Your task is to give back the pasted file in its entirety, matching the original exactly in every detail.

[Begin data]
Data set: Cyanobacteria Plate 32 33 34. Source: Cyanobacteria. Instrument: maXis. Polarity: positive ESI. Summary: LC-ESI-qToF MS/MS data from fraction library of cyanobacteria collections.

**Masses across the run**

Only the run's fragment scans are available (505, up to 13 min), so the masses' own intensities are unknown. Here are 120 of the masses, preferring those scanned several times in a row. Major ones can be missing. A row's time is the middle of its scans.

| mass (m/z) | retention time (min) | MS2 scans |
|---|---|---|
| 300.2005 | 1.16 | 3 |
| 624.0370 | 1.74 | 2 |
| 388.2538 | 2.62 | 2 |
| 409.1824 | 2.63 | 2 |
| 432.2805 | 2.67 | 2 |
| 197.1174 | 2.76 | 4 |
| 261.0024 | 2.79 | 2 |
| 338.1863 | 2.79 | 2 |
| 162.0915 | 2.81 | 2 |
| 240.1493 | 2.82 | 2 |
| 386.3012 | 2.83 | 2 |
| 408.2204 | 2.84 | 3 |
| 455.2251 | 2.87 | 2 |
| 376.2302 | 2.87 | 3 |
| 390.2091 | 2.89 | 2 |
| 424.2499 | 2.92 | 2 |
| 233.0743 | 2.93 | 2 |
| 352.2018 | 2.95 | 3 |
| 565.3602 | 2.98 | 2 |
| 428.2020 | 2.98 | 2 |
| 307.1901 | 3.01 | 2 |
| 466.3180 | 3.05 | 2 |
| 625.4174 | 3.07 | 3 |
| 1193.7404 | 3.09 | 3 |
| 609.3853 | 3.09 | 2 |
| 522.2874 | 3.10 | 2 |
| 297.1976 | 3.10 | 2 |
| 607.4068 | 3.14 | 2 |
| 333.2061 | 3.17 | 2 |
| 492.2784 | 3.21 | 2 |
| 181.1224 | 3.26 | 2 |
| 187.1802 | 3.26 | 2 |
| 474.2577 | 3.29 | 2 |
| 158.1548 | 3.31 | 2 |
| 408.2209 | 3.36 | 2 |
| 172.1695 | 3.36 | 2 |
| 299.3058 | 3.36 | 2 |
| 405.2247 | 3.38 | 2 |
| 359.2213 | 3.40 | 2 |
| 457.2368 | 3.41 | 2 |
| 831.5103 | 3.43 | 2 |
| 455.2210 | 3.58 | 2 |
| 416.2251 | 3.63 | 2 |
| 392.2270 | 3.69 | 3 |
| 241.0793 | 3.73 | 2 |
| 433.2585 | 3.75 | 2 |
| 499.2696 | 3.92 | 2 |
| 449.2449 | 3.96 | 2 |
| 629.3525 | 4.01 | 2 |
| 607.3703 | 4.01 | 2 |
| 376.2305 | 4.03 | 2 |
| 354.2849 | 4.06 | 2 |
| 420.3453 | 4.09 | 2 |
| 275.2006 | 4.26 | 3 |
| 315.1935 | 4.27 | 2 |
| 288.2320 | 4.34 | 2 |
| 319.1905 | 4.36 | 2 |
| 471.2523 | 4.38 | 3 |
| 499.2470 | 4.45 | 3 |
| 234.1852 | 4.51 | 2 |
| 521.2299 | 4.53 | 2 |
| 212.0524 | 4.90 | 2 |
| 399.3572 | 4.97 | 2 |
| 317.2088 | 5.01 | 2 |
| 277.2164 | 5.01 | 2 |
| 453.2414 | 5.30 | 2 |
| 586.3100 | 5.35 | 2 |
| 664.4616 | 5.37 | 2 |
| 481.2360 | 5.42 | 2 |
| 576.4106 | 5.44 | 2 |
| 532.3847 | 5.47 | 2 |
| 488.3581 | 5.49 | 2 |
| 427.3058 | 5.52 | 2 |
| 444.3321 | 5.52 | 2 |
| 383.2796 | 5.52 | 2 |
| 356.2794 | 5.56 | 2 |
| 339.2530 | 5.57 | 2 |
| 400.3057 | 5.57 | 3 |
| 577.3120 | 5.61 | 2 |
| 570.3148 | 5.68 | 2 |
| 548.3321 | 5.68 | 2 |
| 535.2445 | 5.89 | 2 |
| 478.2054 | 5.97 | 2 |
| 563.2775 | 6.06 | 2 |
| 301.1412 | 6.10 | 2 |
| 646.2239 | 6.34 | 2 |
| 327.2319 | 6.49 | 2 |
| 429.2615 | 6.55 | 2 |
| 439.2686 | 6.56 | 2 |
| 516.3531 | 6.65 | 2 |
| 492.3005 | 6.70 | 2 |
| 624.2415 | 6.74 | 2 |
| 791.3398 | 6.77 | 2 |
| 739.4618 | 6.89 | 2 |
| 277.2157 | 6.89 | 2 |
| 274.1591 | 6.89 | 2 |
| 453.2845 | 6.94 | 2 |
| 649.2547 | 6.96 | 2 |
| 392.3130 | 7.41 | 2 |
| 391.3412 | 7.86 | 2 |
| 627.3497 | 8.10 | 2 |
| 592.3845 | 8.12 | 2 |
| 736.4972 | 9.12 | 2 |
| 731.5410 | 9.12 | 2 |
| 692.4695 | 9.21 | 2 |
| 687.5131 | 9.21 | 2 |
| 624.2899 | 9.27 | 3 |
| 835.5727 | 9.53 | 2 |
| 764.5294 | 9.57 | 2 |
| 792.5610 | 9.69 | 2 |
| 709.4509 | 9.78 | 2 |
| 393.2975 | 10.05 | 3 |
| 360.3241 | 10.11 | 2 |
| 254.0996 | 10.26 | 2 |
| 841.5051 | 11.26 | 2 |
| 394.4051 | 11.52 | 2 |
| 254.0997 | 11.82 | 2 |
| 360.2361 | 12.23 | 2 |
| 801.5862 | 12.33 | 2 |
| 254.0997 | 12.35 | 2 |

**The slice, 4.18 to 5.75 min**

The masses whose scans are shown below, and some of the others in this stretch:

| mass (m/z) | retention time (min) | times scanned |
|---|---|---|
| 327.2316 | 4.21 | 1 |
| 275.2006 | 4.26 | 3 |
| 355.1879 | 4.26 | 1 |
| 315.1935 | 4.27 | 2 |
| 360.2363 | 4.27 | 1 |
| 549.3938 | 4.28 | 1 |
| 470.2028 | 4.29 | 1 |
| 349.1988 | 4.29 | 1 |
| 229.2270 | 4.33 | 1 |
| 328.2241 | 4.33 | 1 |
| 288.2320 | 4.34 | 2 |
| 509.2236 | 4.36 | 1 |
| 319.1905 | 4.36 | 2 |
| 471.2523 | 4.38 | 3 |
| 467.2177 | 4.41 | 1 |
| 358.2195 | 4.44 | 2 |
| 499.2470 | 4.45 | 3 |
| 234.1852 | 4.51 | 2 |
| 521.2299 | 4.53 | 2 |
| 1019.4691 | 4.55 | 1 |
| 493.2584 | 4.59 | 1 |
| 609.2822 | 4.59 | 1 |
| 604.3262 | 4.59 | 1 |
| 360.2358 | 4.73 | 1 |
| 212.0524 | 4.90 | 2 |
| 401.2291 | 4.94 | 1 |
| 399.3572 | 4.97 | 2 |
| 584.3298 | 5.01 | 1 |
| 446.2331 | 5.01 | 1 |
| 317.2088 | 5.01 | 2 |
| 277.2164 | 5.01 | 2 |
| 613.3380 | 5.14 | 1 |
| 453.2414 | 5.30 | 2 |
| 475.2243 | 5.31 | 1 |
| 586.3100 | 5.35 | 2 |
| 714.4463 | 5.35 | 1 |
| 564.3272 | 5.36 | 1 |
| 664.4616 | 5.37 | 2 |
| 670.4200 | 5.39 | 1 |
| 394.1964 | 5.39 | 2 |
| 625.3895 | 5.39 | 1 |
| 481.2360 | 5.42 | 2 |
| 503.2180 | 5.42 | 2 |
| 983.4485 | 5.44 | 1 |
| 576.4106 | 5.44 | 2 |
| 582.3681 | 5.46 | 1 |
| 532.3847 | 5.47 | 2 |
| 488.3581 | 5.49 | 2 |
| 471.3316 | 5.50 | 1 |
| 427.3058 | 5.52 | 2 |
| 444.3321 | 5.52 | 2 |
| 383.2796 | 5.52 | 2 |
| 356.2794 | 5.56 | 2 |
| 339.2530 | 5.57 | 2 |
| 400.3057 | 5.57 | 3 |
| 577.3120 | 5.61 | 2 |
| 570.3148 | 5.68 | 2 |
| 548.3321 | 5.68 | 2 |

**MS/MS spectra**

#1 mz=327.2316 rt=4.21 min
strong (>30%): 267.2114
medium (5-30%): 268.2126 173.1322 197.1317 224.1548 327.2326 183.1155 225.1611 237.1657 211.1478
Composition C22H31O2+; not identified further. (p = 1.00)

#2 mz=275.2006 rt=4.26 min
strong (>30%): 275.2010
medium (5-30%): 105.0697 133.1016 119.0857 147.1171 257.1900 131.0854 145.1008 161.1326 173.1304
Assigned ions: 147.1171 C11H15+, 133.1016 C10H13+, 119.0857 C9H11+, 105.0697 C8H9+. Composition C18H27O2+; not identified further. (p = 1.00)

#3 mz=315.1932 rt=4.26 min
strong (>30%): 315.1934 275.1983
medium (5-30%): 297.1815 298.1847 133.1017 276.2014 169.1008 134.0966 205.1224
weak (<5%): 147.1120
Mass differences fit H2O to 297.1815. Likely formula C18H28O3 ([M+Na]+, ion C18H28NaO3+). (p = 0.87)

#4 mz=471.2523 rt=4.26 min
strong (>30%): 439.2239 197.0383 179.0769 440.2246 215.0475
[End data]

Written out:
Data set: Cyanobacteria Plate 32 33 34. Source: Cyanobacteria. Instrument: maXis. Polarity: positive ESI. Summary: LC-ESI-qToF MS/MS data from fraction library of cyanobacteria collections.

**Masses across the run**

Only the run's fragment scans are available (505, up to 13 min), so the masses' own intensities are unknown. Here are 120 of the masses, preferring those scanned several times in a row. Major ones can be missing. A row's time is the middle of its scans.

| mass (m/z) | retention time (min) | MS2 scans |
|---|---|---|
| 300.2005 | 1.16 | 3 |
| 624.0370 | 1.74 | 2 |
| 388.2538 | 2.62 | 2 |
| 409.1824 | 2.63 | 2 |
| 432.2805 | 2.67 | 2 |
| 197.1174 | 2.76 | 4 |
| 261.0024 | 2.79 | 2 |
| 338.1863 | 2.79 | 2 |
| 162.0915 | 2.81 | 2 |
| 240.1493 | 2.82 | 2 |
| 386.3012 | 2.83 | 2 |
| 408.2204 | 2.84 | 3 |
| 455.2251 | 2.87 | 2 |
| 376.2302 | 2.87 | 3 |
| 390.2091 | 2.89 | 2 |
| 424.2499 | 2.92 | 2 |
| 233.0743 | 2.93 | 2 |
| 352.2018 | 2.95 | 3 |
| 565.3602 | 2.98 | 2 |
| 428.2020 | 2.98 | 2 |
| 307.1901 | 3.01 | 2 |
| 466.3180 | 3.05 | 2 |
| 625.4174 | 3.07 | 3 |
| 1193.7404 | 3.09 | 3 |
| 609.3853 | 3.09 | 2 |
| 522.2874 | 3.10 | 2 |
| 297.1976 | 3.10 | 2 |
| 607.4068 | 3.14 | 2 |
| 333.2061 | 3.17 | 2 |
| 492.2784 | 3.21 | 2 |
| 181.1224 | 3.26 | 2 |
| 187.1802 | 3.26 | 2 |
| 474.2577 | 3.29 | 2 |
| 158.1548 | 3.31 | 2 |
| 408.2209 | 3.36 | 2 |
| 172.1695 | 3.36 | 2 |
| 299.3058 | 3.36 | 2 |
| 405.2247 | 3.38 | 2 |
| 359.2213 | 3.40 | 2 |
| 457.2368 | 3.41 | 2 |
| 831.5103 | 3.43 | 2 |
| 455.2210 | 3.58 | 2 |
| 416.2251 | 3.63 | 2 |
| 392.2270 | 3.69 | 3 |
| 241.0793 | 3.73 | 2 |
| 433.2585 | 3.75 | 2 |
| 499.2696 | 3.92 | 2 |
| 449.2449 | 3.96 | 2 |
| 629.3525 | 4.01 | 2 |
| 607.3703 | 4.01 | 2 |
| 376.2305 | 4.03 | 2 |
| 354.2849 | 4.06 | 2 |
| 420.3453 | 4.09 | 2 |
| 275.2006 | 4.26 | 3 |
| 315.1935 | 4.27 | 2 |
| 288.2320 | 4.34 | 2 |
| 319.1905 | 4.36 | 2 |
| 471.2523 | 4.38 | 3 |
| 499.2470 | 4.45 | 3 |
| 234.1852 | 4.51 | 2 |
| 521.2299 | 4.53 | 2 |
| 212.0524 | 4.90 | 2 |
| 399.3572 | 4.97 | 2 |
| 317.2088 | 5.01 | 2 |
| 277.2164 | 5.01 | 2 |
| 453.2414 | 5.30 | 2 |
| 586.3100 | 5.35 | 2 |
| 664.4616 | 5.37 | 2 |
| 481.2360 | 5.42 | 2 |
| 576.4106 | 5.44 | 2 |
| 532.3847 | 5.47 | 2 |
| 488.3581 | 5.49 | 2 |
| 427.3058 | 5.52 | 2 |
| 444.3321 | 5.52 | 2 |
| 383.2796 | 5.52 | 2 |
| 356.2794 | 5.56 | 2 |
| 339.2530 | 5.57 | 2 |
| 400.3057 | 5.57 | 3 |
| 577.3120 | 5.61 | 2 |
| 570.3148 | 5.68 | 2 |
| 548.3321 | 5.68 | 2 |
| 535.2445 | 5.89 | 2 |
| 478.2054 | 5.97 | 2 |
| 563.2775 | 6.06 | 2 |
| 301.1412 | 6.10 | 2 |
| 646.2239 | 6.34 | 2 |
| 327.2319 | 6.49 | 2 |
| 429.2615 | 6.55 | 2 |
| 439.2686 | 6.56 | 2 |
| 516.3531 | 6.65 | 2 |
| 492.3005 | 6.70 | 2 |
| 624.2415 | 6.74 | 2 |
| 791.3398 | 6.77 | 2 |
| 739.4618 | 6.89 | 2 |
| 277.2157 | 6.89 | 2 |
| 274.1591 | 6.89 | 2 |
| 453.2845 | 6.94 | 2 |
| 649.2547 | 6.96 | 2 |
| 392.3130 | 7.41 | 2 |
| 391.3412 | 7.86 | 2 |
| 627.3497 | 8.10 | 2 |
| 592.3845 | 8.12 | 2 |
| 736.4972 | 9.12 | 2 |
| 731.5410 | 9.12 | 2 |
| 692.4695 | 9.21 | 2 |
| 687.5131 | 9.21 | 2 |
| 624.2899 | 9.27 | 3 |
| 835.5727 | 9.53 | 2 |
| 764.5294 | 9.57 | 2 |
| 792.5610 | 9.69 | 2 |
| 709.4509 | 9.78 | 2 |
| 393.2975 | 10.05 | 3 |
| 360.3241 | 10.11 | 2 |
| 254.0996 | 10.26 | 2 |
| 841.5051 | 11.26 | 2 |
| 394.4051 | 11.52 | 2 |
| 254.0997 | 11.82 | 2 |
| 360.2361 | 12.23 | 2 |
| 801.5862 | 12.33 | 2 |
| 254.0997 | 12.35 | 2 |

**The slice, 4.18 to 5.75 min**

The masses whose scans are shown below, and some of the others in this stretch:

| mass (m/z) | retention time (min) | times scanned |
|---|---|---|
| 327.2316 | 4.21 | 1 |
| 275.2006 | 4.26 | 3 |
| 355.1879 | 4.26 | 1 |
| 315.1935 | 4.27 | 2 |
| 360.2363 | 4.27 | 1 |
| 549.3938 | 4.28 | 1 |
| 470.2028 | 4.29 | 1 |
| 349.1988 | 4.29 | 1 |
| 229.2270 | 4.33 | 1 |
| 328.2241 | 4.33 | 1 |
| 288.2320 | 4.34 | 2 |
| 509.2236 | 4.36 | 1 |
| 319.1905 | 4.36 | 2 |
| 471.2523 | 4.38 | 3 |
| 467.2177 | 4.41 | 1 |
| 358.2195 | 4.44 | 2 |
| 499.2470 | 4.45 | 3 |
| 234.1852 | 4.51 | 2 |
| 521.2299 | 4.53 | 2 |
| 1019.4691 | 4.55 | 1 |
| 493.2584 | 4.59 | 1 |
| 609.2822 | 4.59 | 1 |
| 604.3262 | 4.59 | 1 |
| 360.2358 | 4.73 | 1 |
| 212.0524 | 4.90 | 2 |
| 401.2291 | 4.94 | 1 |
| 399.3572 | 4.97 | 2 |
| 584.3298 | 5.01 | 1 |
| 446.2331 | 5.01 | 1 |
| 317.2088 | 5.01 | 2 |
| 277.2164 | 5.01 | 2 |
| 613.3380 | 5.14 | 1 |
| 453.2414 | 5.30 | 2 |
| 475.2243 | 5.31 | 1 |
| 586.3100 | 5.35 | 2 |
| 714.4463 | 5.35 | 1 |
| 564.3272 | 5.36 | 1 |
| 664.4616 | 5.37 | 2 |
| 670.4200 | 5.39 | 1 |
| 394.1964 | 5.39 | 2 |
| 625.3895 | 5.39 | 1 |
| 481.2360 | 5.42 | 2 |
| 503.2180 | 5.42 | 2 |
| 983.4485 | 5.44 | 1 |
| 576.4106 | 5.44 | 2 |
| 582.3681 | 5.46 | 1 |
| 532.3847 | 5.47 | 2 |
| 488.3581 | 5.49 | 2 |
| 471.3316 | 5.50 | 1 |
| 427.3058 | 5.52 | 2 |
| 444.3321 | 5.52 | 2 |
| 383.2796 | 5.52 | 2 |
| 356.2794 | 5.56 | 2 |
| 339.2530 | 5.57 | 2 |
| 400.3057 | 5.57 | 3 |
| 577.3120 | 5.61 | 2 |
| 570.3148 | 5.68 | 2 |
| 548.3321 | 5.68 | 2 |

**MS/MS spectra**

#1 mz=327.2316 rt=4.21 min
strong (>30%): 267.2114
medium (5-30%): 268.2126 173.1322 197.1317 224.1548 327.2326 183.1155 225.1611 237.1657 211.1478
Composition C22H31O2+; not identified further. (p = 1.00)

#2 mz=275.2006 rt=4.26 min
strong (>30%): 275.2010
medium (5-30%): 105.0697 133.1016 119.0857 147.1171 257.1900 131.0854 145.1008 161.1326 173.1304
Assigned ions: 147.1171 C11H15+, 133.1016 C10H13+, 119.0857 C9H11+, 105.0697 C8H9+. Composition C18H27O2+; not identified further. (p = 1.00)

#3 mz=315.1932 rt=4.26 min
strong (>30%): 315.1934 275.1983
medium (5-30%): 297.1815 298.1847 133.1017 276.2014 169.1008 134.0966 205.1224
weak (<5%): 147.1120
Mass differences fit H2O to 297.1815. Likely formula C18H28O3 ([M+Na]+, ion C18H28NaO3+). (p = 0.87)

#4 mz=471.2523 rt=4.26 min
strong (>30%): 439.2239 197.0383 179.0769 440.2246 215.0475